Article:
The United States has dropped its demand that the United Nations atomic watchdog declare Iran in violation of the Nuclear Non-Proliferation Treaty, despite its belief that Tehran wants to build an atomic bomb, Western diplomats said Saturday.
After two days of talks, the U.N. International Atomic Energy Agency’s 35-member Board of Governors on Friday adjourned until Wednesday to give diplomats a chance to revise a French, German and British draft resolution condemning Iran’s 18-year concealment of sensitive nuclear research.
But Western diplomats said informal talks continued Saturday between Washington and the capitals of the European Union’s “big three” to toughen up the trio’s proposal, two drafts of which the Americans have rejected as too weak.
“Talks are definitely ongoing, though much of the discussion is taking place in the capitals,” a Western diplomat said.
Diplomats said U.S. officials had given up their demand for an explicit reference to Iran’s past noncompliance with its nuclear treaty obligations and for Tehran to be reported to the U.N. Security Council, which could choose to impose economic sanctions.
“I think the U.S. will accept a resolution without an explicit reference to noncompliance,” another diplomat said.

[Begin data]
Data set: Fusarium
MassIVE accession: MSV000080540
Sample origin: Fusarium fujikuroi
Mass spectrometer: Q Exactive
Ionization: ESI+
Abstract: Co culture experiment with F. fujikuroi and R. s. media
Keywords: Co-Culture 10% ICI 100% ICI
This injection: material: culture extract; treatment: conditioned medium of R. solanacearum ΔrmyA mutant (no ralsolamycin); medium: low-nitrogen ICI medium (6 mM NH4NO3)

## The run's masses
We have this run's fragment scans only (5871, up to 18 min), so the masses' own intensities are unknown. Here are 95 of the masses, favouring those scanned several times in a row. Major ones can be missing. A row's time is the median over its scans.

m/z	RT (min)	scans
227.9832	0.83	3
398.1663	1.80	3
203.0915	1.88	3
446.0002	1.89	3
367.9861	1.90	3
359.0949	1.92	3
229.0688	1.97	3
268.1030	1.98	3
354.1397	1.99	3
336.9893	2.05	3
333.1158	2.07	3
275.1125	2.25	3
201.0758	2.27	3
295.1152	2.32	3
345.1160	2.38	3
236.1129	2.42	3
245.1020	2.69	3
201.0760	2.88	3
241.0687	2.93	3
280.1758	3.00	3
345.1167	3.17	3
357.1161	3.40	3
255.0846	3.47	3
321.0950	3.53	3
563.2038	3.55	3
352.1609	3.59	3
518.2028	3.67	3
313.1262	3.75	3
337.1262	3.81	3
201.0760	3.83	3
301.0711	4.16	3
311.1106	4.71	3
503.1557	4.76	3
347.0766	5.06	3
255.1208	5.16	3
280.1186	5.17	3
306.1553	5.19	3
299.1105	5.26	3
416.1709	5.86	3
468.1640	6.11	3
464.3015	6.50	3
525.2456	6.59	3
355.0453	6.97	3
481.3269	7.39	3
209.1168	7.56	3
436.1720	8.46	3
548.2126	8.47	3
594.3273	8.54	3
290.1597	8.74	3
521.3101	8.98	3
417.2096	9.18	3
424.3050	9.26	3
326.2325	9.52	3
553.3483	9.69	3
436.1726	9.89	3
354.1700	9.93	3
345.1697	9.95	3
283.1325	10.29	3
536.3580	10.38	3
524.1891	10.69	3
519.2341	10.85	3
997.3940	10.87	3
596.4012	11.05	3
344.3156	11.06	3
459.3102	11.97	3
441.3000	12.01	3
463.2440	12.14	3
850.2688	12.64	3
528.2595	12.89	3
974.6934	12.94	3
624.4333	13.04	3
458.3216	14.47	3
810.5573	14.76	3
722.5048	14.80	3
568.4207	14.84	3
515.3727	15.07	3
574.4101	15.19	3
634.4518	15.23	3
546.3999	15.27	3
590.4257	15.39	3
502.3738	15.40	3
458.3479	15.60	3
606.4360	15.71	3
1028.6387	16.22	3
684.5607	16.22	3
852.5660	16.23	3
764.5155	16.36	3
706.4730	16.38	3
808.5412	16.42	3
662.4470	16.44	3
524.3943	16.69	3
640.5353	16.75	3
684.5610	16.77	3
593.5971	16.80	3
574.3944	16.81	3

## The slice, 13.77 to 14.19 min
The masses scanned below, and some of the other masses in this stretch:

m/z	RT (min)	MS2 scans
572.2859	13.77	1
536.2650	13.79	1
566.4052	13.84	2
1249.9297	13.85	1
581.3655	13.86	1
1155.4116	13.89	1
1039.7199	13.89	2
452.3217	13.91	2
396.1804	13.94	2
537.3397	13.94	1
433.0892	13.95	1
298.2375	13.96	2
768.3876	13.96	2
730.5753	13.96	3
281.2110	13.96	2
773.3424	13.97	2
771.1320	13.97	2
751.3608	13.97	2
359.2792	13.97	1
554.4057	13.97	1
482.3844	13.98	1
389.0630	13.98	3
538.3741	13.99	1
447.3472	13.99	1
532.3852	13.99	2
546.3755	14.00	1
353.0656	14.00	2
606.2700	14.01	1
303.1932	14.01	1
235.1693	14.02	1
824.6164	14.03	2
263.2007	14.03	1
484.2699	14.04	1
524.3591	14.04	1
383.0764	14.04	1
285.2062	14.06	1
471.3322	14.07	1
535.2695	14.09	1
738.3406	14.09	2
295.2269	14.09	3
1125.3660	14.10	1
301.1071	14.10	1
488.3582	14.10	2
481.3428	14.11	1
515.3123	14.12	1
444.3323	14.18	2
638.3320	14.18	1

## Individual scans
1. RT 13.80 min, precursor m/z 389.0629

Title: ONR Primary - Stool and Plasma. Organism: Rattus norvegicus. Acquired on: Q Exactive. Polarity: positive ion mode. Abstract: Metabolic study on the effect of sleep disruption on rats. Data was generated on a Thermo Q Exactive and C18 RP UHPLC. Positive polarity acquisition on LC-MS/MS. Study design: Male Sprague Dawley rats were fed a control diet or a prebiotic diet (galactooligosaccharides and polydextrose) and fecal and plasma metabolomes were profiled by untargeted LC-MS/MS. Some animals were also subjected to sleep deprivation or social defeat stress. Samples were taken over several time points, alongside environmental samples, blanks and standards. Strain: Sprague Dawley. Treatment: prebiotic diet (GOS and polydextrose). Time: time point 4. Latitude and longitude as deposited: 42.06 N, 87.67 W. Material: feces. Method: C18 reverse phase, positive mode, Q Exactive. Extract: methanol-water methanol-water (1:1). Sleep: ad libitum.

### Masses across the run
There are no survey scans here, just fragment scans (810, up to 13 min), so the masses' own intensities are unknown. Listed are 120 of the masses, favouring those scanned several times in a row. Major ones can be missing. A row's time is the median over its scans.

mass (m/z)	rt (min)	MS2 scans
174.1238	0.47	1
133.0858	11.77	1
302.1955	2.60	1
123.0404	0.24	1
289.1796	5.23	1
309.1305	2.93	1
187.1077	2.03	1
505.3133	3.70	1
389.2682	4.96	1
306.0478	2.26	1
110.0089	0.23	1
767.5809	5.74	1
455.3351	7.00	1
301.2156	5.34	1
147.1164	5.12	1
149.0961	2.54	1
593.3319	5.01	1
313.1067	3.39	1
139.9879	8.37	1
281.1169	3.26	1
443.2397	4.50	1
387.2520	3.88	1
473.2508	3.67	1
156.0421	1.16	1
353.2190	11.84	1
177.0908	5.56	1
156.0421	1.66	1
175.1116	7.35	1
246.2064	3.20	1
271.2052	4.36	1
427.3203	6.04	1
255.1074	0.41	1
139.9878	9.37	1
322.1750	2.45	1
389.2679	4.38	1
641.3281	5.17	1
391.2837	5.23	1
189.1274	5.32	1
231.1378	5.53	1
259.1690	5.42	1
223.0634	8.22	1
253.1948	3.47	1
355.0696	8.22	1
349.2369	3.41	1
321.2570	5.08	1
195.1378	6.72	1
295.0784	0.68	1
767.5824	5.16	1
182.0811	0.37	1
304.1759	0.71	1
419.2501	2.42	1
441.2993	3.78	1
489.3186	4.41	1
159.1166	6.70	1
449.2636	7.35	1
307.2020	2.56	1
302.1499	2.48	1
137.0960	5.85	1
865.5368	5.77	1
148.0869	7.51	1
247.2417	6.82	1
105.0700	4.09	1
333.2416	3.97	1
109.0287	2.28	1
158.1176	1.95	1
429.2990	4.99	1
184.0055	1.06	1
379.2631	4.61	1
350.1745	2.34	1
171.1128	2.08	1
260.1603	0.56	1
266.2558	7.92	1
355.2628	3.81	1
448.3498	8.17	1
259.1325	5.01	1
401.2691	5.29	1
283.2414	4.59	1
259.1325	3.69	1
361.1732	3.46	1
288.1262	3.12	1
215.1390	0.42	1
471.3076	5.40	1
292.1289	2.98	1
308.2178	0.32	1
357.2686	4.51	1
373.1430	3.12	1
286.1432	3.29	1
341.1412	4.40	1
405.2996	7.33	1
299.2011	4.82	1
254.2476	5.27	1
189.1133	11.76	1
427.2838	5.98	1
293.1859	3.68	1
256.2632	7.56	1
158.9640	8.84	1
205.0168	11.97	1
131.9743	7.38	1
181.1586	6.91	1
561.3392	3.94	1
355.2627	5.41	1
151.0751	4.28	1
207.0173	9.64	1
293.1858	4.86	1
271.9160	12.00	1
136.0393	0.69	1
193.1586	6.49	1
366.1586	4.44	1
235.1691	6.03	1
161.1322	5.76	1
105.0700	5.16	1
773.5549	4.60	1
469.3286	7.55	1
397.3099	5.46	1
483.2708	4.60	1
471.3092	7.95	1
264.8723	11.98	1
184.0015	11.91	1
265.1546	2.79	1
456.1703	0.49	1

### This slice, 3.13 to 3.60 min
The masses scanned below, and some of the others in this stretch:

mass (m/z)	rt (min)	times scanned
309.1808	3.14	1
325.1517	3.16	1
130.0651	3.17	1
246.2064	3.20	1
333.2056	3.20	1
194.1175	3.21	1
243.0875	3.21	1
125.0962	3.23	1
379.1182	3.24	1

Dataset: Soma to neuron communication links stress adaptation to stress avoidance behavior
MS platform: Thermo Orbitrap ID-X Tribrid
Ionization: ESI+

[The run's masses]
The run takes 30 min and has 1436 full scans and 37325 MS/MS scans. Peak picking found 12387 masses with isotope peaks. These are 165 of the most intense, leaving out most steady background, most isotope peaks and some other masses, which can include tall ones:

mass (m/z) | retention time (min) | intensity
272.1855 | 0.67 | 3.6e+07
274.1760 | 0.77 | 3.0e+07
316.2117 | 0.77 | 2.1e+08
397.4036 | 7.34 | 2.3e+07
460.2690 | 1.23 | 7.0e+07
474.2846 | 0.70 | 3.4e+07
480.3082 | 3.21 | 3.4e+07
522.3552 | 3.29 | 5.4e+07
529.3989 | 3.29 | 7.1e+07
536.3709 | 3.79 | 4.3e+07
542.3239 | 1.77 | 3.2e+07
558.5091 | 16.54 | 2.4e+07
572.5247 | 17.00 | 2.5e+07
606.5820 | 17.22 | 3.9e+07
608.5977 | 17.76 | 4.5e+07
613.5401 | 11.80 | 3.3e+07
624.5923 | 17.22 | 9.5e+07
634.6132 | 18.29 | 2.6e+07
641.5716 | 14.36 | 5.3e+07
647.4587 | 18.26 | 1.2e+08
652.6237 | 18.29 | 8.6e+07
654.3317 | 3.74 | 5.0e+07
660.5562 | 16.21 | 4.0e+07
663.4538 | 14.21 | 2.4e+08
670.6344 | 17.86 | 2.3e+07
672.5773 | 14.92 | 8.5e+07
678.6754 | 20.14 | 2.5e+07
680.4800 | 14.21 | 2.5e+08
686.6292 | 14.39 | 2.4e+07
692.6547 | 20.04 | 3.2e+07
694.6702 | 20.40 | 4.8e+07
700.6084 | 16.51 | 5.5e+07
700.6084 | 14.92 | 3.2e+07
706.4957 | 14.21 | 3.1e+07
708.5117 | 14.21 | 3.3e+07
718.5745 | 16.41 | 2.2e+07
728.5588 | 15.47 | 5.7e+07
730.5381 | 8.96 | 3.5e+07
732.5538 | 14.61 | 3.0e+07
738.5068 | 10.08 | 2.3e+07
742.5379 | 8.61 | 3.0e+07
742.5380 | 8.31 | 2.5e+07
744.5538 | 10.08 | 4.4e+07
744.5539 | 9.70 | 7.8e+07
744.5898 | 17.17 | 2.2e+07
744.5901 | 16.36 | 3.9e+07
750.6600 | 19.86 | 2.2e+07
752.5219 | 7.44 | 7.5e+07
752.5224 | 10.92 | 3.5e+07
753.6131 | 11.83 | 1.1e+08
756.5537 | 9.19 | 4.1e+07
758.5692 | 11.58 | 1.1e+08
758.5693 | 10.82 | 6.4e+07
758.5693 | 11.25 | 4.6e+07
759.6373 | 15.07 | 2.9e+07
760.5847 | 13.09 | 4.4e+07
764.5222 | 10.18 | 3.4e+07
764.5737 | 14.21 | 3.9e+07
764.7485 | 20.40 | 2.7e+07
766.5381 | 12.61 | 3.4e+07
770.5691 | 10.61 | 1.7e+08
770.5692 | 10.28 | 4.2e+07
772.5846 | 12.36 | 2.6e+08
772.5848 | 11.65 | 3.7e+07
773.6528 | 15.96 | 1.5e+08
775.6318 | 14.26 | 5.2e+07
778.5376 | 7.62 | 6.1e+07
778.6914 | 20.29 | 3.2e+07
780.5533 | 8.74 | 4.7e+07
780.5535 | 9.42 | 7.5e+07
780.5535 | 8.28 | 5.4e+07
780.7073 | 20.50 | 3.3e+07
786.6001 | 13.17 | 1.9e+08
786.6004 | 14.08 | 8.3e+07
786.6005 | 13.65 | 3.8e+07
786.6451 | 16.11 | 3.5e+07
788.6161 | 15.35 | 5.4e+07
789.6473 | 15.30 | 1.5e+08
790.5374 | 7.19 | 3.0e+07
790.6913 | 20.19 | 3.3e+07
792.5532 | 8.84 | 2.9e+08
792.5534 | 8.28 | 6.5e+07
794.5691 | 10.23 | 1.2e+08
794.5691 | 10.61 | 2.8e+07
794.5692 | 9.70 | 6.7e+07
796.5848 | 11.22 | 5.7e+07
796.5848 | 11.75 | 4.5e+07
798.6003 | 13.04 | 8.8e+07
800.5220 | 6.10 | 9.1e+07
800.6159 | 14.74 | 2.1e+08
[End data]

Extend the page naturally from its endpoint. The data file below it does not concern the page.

Diplomats told Reuters that U.S. negotiators early last week had abandoned their demand that Iran be reported to the Security Council when it became apparent only four other Board of Governors members -- Japan, Canada, Australia and New Zealand -- would back such a move.
In exchange, diplomats close to the talks said the United States, which is convinced Iran wants nuclear weapons, was now helping Britain, France and Germany revise the resolution to include a timetable to keep pressure on Iran to cooperate.
The French, British and Germans want to encourage Iran to continue with its stated policy of fully cooperating with the IAEA rather than punish it for past failures.
Diplomats said Germany especially feared that too harsh a resolution would backfire and cause Iran to stop cooperating with the U.N.
In October, Iran gave the IAEA what it said was a full and accurate declaration of its nuclear program and said it had no more nuclear secrets to disclose.
Tehran admits that it had covered up the full extent of its atomic program but denies wanting to manufacture nuclear bombs.